New York: A Missouri jury ordered Johnson & Johnson (J&J) to pay a record $4.69 billion to 22 women who alleged that the company’s talc-based products, including its baby powder, contain asbestos and caused them to develop ovarian cancer.
The verdict is the largest J&J has faced to date over allegations that its talc-based products cause cancer. The company is battling some 9,000 talc cases. It has denied both that its talc products cause cancer and that they ever contained asbestos. It says decades of studies show its talc to be safe and has successfully overturned previous talc verdicts on technical legal grounds.
Thursday’s massive verdict, handed down in the Circuit Court of the City of St. Louis, comprises $550 million in compensatory damages and $4.14 billion in punitive damages, according to an online broadcast of the trial by Courtroom View Network.
The jury’s decision followed more than five weeks of testimony by nearly a dozen experts on both sides. The women and their families said decades-long use of Baby Powder and other cosmetic talc products caused their diseases. They allege the company knew its talc was contaminated with asbestos since at least the 1970s but failed to warn consumers about the risks.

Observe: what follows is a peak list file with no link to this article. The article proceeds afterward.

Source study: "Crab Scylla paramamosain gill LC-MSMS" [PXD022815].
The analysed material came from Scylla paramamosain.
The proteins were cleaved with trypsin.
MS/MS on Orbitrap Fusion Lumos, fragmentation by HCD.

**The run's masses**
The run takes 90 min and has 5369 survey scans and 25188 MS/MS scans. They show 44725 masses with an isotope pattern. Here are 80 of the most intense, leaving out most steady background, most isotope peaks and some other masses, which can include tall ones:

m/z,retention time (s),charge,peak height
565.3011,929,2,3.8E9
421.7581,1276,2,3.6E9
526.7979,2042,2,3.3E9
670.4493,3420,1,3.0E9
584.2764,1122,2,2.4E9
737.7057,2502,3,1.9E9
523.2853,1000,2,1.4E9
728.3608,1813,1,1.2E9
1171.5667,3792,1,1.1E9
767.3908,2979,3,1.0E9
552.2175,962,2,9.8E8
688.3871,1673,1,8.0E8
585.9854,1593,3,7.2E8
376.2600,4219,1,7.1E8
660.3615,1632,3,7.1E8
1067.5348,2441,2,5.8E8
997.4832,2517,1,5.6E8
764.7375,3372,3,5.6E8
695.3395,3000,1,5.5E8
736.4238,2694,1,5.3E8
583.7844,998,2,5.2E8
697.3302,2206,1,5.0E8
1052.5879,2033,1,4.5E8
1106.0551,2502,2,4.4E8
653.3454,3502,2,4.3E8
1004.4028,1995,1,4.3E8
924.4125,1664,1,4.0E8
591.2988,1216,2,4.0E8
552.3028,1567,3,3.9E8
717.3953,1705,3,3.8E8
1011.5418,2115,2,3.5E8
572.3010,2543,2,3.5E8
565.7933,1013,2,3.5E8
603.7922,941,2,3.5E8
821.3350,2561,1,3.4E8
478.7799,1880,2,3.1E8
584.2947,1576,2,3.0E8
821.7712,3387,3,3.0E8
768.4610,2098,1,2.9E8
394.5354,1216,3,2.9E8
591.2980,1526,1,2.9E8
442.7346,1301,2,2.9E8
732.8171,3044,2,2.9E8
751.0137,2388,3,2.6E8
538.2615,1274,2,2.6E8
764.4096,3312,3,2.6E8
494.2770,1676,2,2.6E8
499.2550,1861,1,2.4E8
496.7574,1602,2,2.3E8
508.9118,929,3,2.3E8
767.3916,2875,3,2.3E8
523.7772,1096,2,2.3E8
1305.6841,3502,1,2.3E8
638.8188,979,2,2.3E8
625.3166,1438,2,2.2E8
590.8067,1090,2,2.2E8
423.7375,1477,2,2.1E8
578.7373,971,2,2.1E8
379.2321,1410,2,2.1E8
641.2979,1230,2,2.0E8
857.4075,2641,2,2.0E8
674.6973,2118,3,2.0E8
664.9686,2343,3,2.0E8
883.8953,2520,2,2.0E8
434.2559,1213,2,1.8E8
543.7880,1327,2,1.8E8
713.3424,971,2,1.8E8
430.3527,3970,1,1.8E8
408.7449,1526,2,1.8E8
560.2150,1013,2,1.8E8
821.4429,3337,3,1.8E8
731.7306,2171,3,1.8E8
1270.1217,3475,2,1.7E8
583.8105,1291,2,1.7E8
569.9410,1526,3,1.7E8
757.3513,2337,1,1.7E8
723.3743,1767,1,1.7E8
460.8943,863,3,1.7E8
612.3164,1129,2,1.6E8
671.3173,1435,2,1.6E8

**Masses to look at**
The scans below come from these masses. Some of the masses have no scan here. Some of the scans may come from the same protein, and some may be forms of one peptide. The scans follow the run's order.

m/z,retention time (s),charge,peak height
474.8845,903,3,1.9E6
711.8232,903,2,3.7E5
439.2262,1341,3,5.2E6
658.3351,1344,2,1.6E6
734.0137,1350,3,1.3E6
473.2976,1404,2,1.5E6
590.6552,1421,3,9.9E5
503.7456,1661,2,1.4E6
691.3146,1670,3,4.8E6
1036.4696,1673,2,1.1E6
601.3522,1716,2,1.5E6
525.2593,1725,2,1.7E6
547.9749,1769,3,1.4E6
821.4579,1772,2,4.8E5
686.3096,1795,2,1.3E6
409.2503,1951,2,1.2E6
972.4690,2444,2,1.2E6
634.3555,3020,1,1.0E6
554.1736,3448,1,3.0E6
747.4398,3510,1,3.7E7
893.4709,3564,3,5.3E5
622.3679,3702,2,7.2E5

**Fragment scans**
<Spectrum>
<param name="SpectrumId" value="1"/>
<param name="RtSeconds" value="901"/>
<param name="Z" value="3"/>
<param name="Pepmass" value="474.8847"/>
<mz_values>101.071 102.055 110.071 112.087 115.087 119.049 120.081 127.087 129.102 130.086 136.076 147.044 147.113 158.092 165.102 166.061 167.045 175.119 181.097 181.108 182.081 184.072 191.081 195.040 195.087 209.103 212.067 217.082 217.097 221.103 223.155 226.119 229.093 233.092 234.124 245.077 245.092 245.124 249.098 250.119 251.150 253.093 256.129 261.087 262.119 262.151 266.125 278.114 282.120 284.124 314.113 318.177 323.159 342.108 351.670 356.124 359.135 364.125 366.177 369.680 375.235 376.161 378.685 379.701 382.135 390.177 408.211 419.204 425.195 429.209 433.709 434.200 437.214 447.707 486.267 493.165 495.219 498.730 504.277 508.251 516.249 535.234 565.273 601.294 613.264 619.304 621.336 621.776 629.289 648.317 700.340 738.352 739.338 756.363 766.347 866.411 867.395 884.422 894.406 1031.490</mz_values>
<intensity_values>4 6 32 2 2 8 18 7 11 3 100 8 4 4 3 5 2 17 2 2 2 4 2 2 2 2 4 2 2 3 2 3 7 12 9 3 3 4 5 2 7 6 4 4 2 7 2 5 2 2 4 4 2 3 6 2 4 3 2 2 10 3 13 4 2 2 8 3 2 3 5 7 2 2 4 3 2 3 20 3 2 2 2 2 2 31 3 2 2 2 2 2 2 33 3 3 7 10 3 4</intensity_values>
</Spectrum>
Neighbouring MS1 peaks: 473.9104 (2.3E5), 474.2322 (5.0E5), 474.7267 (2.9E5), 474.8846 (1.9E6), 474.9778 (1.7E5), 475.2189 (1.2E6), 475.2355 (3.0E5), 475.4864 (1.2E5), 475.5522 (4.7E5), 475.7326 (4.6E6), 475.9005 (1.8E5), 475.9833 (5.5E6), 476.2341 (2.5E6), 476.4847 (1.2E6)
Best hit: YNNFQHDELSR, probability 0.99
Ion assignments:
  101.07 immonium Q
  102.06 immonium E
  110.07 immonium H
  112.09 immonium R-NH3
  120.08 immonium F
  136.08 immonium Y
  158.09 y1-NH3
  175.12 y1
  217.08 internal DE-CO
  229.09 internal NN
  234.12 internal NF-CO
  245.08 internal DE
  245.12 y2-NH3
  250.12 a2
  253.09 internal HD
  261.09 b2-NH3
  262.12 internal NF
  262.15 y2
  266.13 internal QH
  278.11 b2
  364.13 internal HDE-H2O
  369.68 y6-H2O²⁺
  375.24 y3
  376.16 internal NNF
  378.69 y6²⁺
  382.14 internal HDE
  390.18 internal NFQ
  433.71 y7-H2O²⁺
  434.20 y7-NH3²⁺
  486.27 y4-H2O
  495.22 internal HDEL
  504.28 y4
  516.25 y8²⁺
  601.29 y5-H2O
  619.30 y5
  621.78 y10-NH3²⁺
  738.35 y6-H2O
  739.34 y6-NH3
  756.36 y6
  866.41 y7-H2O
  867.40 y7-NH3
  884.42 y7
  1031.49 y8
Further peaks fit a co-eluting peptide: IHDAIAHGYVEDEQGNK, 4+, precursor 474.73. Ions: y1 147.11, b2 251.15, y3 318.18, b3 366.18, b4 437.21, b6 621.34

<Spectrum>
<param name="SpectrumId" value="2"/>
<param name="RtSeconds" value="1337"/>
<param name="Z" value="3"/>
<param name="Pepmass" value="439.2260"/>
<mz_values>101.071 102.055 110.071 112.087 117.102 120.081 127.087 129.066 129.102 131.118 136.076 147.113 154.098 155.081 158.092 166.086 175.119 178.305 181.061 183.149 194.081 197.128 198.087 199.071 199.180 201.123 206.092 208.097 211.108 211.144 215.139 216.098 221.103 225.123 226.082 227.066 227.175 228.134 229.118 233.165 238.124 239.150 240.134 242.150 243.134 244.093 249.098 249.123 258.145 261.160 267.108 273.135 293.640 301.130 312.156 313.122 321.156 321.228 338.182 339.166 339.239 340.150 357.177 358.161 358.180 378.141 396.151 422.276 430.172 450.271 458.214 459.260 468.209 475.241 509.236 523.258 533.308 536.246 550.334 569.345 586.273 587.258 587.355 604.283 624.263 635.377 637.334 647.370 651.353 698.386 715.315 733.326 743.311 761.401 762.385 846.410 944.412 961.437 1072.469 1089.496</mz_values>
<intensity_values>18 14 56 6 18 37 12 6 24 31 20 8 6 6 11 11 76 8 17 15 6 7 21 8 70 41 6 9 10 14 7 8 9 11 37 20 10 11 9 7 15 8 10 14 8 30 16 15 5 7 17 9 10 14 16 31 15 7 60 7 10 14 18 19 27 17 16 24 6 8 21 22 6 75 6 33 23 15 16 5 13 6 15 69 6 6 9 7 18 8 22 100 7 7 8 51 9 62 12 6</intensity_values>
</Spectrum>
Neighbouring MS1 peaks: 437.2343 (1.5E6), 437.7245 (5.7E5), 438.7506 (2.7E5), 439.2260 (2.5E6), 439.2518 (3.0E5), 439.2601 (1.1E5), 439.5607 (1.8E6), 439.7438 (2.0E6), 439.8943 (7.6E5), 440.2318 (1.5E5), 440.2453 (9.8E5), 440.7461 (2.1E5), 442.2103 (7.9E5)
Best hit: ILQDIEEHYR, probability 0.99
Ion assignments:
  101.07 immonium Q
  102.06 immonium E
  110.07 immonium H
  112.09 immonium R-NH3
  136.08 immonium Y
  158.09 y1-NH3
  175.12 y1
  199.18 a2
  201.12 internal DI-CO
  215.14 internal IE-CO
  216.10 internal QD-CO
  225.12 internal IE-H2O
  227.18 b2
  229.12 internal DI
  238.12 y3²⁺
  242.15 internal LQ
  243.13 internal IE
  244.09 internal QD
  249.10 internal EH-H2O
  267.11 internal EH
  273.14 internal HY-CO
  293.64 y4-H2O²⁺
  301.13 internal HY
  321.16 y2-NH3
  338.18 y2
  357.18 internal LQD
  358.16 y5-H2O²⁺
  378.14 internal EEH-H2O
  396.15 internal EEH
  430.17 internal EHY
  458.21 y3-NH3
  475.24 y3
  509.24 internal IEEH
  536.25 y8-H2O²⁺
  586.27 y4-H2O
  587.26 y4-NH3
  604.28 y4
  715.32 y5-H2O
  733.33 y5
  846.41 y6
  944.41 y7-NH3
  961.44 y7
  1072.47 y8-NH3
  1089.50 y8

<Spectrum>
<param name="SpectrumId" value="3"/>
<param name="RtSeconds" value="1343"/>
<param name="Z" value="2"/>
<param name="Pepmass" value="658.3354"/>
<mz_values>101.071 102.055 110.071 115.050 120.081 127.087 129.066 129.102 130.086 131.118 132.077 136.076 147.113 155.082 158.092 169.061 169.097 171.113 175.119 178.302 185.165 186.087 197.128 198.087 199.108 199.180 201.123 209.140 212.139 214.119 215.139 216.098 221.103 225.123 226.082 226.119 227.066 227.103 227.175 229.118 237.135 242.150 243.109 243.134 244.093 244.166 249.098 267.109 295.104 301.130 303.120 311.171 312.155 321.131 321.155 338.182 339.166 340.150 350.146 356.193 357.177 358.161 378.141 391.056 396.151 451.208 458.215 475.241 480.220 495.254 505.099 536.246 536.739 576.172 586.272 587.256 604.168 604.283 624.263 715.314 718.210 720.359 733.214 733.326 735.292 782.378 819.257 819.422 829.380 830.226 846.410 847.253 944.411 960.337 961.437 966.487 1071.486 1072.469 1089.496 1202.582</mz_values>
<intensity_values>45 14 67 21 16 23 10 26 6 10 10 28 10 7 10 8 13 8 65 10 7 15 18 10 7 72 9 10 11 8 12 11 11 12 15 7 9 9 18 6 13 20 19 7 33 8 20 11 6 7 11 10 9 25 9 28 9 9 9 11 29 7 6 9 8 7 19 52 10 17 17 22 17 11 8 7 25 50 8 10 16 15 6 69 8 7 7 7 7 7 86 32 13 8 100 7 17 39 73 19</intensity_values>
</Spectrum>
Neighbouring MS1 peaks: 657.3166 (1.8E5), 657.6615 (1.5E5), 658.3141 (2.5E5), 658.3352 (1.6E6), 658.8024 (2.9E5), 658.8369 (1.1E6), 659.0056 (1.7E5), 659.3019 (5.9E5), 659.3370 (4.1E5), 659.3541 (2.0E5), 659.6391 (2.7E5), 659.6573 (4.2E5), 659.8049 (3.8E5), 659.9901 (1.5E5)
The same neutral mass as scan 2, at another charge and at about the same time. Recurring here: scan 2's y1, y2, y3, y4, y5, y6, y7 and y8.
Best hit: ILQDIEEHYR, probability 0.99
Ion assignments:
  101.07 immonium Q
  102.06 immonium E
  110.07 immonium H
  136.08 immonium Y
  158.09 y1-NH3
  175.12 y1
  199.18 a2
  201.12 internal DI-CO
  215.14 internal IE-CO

Disappointed with verdict
- ‘Johnson & Johnson is deeply disappointed by the verdict, which was the product of a fundamentally unfair process,’ the company said in a statement. It remained confident that its products do not contain asbestos or cause cancer.
‘If J&J insists on continuing to sell talc, they should mark it with a serious warning,’ jury said.
- Cases that went to trial in St. Louis effectively combine those claims by alleging asbestos-contaminated talc caused ovarian cancer.
- The majority of the lawsuits that J&J faces involve claims that talc itself caused ovarian cancer but, a smaller number of cases allege that contaminated talc caused mesothelioma, a tissue cancer closely linked to asbestos exposure.
- J&J has successfully overturned verdicts in past, with appeals courts pointing to a 2017 decision by US SC that limits where personal lawsuits can be filed.